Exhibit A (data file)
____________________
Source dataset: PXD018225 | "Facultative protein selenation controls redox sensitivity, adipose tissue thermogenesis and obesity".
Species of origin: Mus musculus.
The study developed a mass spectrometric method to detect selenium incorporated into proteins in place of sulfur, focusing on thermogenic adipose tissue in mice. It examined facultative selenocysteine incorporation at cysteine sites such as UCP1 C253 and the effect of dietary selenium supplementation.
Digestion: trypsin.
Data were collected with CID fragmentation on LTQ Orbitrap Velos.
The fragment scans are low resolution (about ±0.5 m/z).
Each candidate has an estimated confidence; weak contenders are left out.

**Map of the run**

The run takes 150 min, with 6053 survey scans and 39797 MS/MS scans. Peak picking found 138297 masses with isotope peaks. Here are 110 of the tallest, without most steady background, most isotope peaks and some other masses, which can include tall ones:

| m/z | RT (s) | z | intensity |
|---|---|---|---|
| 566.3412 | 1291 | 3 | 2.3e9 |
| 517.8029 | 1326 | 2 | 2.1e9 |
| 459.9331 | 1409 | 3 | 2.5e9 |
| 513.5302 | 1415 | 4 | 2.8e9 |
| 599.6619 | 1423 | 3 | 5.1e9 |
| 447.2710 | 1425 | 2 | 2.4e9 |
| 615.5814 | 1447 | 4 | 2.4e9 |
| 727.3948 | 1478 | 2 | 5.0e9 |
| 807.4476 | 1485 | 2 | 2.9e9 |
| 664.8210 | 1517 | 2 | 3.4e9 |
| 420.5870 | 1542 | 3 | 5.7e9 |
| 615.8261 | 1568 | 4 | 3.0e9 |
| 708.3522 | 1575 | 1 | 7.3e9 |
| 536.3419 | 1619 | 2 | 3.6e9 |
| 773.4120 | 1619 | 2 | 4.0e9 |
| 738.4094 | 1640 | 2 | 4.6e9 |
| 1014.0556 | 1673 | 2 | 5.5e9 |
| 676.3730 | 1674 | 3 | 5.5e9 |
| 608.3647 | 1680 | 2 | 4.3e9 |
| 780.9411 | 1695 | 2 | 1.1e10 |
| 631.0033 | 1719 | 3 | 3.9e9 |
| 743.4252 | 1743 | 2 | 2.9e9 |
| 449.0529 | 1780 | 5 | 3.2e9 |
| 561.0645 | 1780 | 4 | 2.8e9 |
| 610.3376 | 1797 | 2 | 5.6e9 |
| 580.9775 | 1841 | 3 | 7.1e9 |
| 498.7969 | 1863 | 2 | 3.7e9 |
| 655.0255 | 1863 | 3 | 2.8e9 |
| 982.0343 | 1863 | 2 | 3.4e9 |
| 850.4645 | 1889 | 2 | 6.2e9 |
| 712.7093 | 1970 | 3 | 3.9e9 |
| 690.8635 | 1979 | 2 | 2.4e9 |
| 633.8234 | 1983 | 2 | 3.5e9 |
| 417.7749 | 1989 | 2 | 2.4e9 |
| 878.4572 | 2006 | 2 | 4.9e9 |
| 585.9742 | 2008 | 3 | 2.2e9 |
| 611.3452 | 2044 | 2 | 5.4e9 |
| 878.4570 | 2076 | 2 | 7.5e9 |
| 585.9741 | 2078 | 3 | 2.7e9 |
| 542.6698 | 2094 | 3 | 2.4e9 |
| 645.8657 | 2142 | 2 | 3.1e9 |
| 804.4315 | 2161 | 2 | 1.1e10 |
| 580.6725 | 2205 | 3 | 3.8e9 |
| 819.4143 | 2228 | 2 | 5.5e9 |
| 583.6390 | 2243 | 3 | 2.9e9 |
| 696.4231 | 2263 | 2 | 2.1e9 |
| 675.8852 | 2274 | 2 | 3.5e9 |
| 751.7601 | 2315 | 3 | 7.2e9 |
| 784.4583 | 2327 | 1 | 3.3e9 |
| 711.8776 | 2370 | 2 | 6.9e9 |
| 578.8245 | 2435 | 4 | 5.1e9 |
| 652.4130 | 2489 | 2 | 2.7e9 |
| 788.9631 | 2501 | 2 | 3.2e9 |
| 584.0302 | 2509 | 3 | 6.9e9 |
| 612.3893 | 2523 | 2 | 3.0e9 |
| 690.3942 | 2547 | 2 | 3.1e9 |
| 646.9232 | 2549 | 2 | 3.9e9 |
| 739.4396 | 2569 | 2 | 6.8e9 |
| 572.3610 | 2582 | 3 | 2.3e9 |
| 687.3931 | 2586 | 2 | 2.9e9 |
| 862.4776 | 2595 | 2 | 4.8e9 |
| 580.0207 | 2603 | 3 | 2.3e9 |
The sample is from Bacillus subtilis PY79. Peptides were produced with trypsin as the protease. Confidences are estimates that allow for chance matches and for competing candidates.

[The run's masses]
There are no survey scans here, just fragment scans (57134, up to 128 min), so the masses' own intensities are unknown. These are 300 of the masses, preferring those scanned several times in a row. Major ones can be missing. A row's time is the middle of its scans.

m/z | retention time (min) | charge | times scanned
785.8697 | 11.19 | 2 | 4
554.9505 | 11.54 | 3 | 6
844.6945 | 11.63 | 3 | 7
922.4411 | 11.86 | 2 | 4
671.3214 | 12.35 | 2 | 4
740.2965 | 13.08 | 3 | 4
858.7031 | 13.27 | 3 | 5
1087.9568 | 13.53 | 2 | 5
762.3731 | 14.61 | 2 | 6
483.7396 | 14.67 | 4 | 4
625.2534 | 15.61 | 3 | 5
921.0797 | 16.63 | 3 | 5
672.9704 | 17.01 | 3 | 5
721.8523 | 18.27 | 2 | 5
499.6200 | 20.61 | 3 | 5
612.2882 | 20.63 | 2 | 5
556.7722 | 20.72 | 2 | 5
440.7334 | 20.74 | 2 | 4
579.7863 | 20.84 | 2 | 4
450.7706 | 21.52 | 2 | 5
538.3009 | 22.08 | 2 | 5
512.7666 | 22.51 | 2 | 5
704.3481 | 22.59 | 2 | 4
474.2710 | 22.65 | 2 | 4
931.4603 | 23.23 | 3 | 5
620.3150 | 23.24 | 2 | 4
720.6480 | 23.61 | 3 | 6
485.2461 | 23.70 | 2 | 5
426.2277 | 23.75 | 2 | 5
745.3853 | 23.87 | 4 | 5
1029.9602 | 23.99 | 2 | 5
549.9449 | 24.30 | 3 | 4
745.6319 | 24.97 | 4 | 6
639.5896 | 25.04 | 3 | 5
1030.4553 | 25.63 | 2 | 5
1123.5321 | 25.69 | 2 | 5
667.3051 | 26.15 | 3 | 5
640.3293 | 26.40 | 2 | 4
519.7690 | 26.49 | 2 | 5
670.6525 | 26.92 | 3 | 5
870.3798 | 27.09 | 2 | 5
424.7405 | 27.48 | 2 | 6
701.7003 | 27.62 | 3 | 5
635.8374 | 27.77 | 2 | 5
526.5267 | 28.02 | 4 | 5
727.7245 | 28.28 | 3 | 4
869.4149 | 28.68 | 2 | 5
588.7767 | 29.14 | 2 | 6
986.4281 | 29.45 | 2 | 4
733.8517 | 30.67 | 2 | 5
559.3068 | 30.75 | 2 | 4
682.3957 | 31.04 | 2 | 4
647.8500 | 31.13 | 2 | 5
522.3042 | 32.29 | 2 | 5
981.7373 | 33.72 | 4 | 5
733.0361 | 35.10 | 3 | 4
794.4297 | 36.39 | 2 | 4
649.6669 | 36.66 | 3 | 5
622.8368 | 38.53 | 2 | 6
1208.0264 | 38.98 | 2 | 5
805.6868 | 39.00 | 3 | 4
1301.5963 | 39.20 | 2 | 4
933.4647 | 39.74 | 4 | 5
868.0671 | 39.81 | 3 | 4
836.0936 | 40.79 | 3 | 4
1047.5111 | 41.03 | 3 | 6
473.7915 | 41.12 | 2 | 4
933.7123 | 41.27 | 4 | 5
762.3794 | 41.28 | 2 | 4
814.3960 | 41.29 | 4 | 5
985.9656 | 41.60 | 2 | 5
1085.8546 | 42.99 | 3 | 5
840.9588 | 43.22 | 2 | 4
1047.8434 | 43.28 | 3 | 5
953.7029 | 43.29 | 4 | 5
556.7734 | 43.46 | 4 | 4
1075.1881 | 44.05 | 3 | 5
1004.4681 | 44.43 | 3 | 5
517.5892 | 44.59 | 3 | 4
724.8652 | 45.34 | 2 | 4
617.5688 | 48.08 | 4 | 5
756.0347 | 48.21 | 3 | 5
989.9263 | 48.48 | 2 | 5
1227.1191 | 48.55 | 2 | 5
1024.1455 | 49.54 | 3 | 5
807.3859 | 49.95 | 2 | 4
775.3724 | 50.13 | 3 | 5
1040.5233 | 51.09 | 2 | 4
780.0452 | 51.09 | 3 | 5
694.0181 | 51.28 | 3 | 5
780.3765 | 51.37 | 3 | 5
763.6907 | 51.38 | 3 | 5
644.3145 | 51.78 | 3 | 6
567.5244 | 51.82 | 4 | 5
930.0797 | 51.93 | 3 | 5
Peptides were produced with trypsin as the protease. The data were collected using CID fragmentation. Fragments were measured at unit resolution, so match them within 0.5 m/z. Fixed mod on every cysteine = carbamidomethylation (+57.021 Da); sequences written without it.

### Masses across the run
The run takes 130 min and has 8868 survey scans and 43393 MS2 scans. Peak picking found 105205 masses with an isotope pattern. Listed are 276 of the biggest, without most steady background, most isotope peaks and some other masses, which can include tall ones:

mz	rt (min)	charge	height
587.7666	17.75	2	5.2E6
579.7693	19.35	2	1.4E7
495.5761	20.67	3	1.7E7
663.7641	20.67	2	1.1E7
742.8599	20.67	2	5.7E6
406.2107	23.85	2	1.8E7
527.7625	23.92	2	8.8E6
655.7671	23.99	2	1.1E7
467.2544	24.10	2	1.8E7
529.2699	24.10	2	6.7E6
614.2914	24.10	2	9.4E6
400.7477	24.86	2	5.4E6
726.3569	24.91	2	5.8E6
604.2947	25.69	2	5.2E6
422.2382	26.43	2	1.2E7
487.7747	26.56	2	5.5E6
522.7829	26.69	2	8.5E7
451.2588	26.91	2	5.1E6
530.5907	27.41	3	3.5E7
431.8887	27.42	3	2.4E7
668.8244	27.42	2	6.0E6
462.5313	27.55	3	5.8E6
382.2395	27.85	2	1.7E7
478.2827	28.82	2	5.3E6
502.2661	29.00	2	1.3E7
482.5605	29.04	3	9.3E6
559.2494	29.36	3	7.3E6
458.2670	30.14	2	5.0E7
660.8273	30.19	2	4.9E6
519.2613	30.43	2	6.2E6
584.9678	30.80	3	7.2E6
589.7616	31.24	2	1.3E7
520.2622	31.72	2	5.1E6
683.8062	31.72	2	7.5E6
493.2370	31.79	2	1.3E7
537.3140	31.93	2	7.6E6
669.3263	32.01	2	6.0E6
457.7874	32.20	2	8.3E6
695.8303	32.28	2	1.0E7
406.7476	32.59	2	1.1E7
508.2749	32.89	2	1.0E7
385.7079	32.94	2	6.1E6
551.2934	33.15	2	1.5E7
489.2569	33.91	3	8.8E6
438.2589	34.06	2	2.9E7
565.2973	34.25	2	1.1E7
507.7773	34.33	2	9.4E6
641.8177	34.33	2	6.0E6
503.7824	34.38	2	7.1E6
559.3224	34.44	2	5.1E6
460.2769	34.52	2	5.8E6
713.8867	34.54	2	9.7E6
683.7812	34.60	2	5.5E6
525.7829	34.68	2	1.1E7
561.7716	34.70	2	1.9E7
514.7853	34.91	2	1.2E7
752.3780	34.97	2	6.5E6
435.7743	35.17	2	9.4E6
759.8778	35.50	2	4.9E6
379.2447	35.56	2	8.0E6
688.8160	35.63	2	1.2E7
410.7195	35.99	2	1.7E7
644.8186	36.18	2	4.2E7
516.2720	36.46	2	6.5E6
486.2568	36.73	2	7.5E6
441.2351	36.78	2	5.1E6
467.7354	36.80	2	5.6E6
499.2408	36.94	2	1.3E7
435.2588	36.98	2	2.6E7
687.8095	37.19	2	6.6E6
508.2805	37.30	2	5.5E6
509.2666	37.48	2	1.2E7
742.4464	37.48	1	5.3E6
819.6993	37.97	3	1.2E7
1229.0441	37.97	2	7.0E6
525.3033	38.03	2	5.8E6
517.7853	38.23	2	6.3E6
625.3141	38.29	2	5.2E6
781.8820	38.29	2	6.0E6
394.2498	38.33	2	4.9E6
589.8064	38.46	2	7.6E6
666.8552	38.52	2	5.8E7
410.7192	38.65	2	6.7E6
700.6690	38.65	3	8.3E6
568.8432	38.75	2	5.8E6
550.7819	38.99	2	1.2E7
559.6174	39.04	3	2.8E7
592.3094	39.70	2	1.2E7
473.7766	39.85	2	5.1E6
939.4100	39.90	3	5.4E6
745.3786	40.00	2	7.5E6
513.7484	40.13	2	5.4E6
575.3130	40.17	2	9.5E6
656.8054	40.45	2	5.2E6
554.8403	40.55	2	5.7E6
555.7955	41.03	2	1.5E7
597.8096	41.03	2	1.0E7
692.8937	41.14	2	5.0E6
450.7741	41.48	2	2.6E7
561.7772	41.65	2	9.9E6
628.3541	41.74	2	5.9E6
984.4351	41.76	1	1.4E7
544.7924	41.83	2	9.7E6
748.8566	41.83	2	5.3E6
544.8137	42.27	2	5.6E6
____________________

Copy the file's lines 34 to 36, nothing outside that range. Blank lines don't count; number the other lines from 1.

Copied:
| 449.0529 | 1780 | 5 | 3.2e9 |
| 561.0645 | 1780 | 4 | 2.8e9 |
| 610.3376 | 1797 | 2 | 5.6e9 |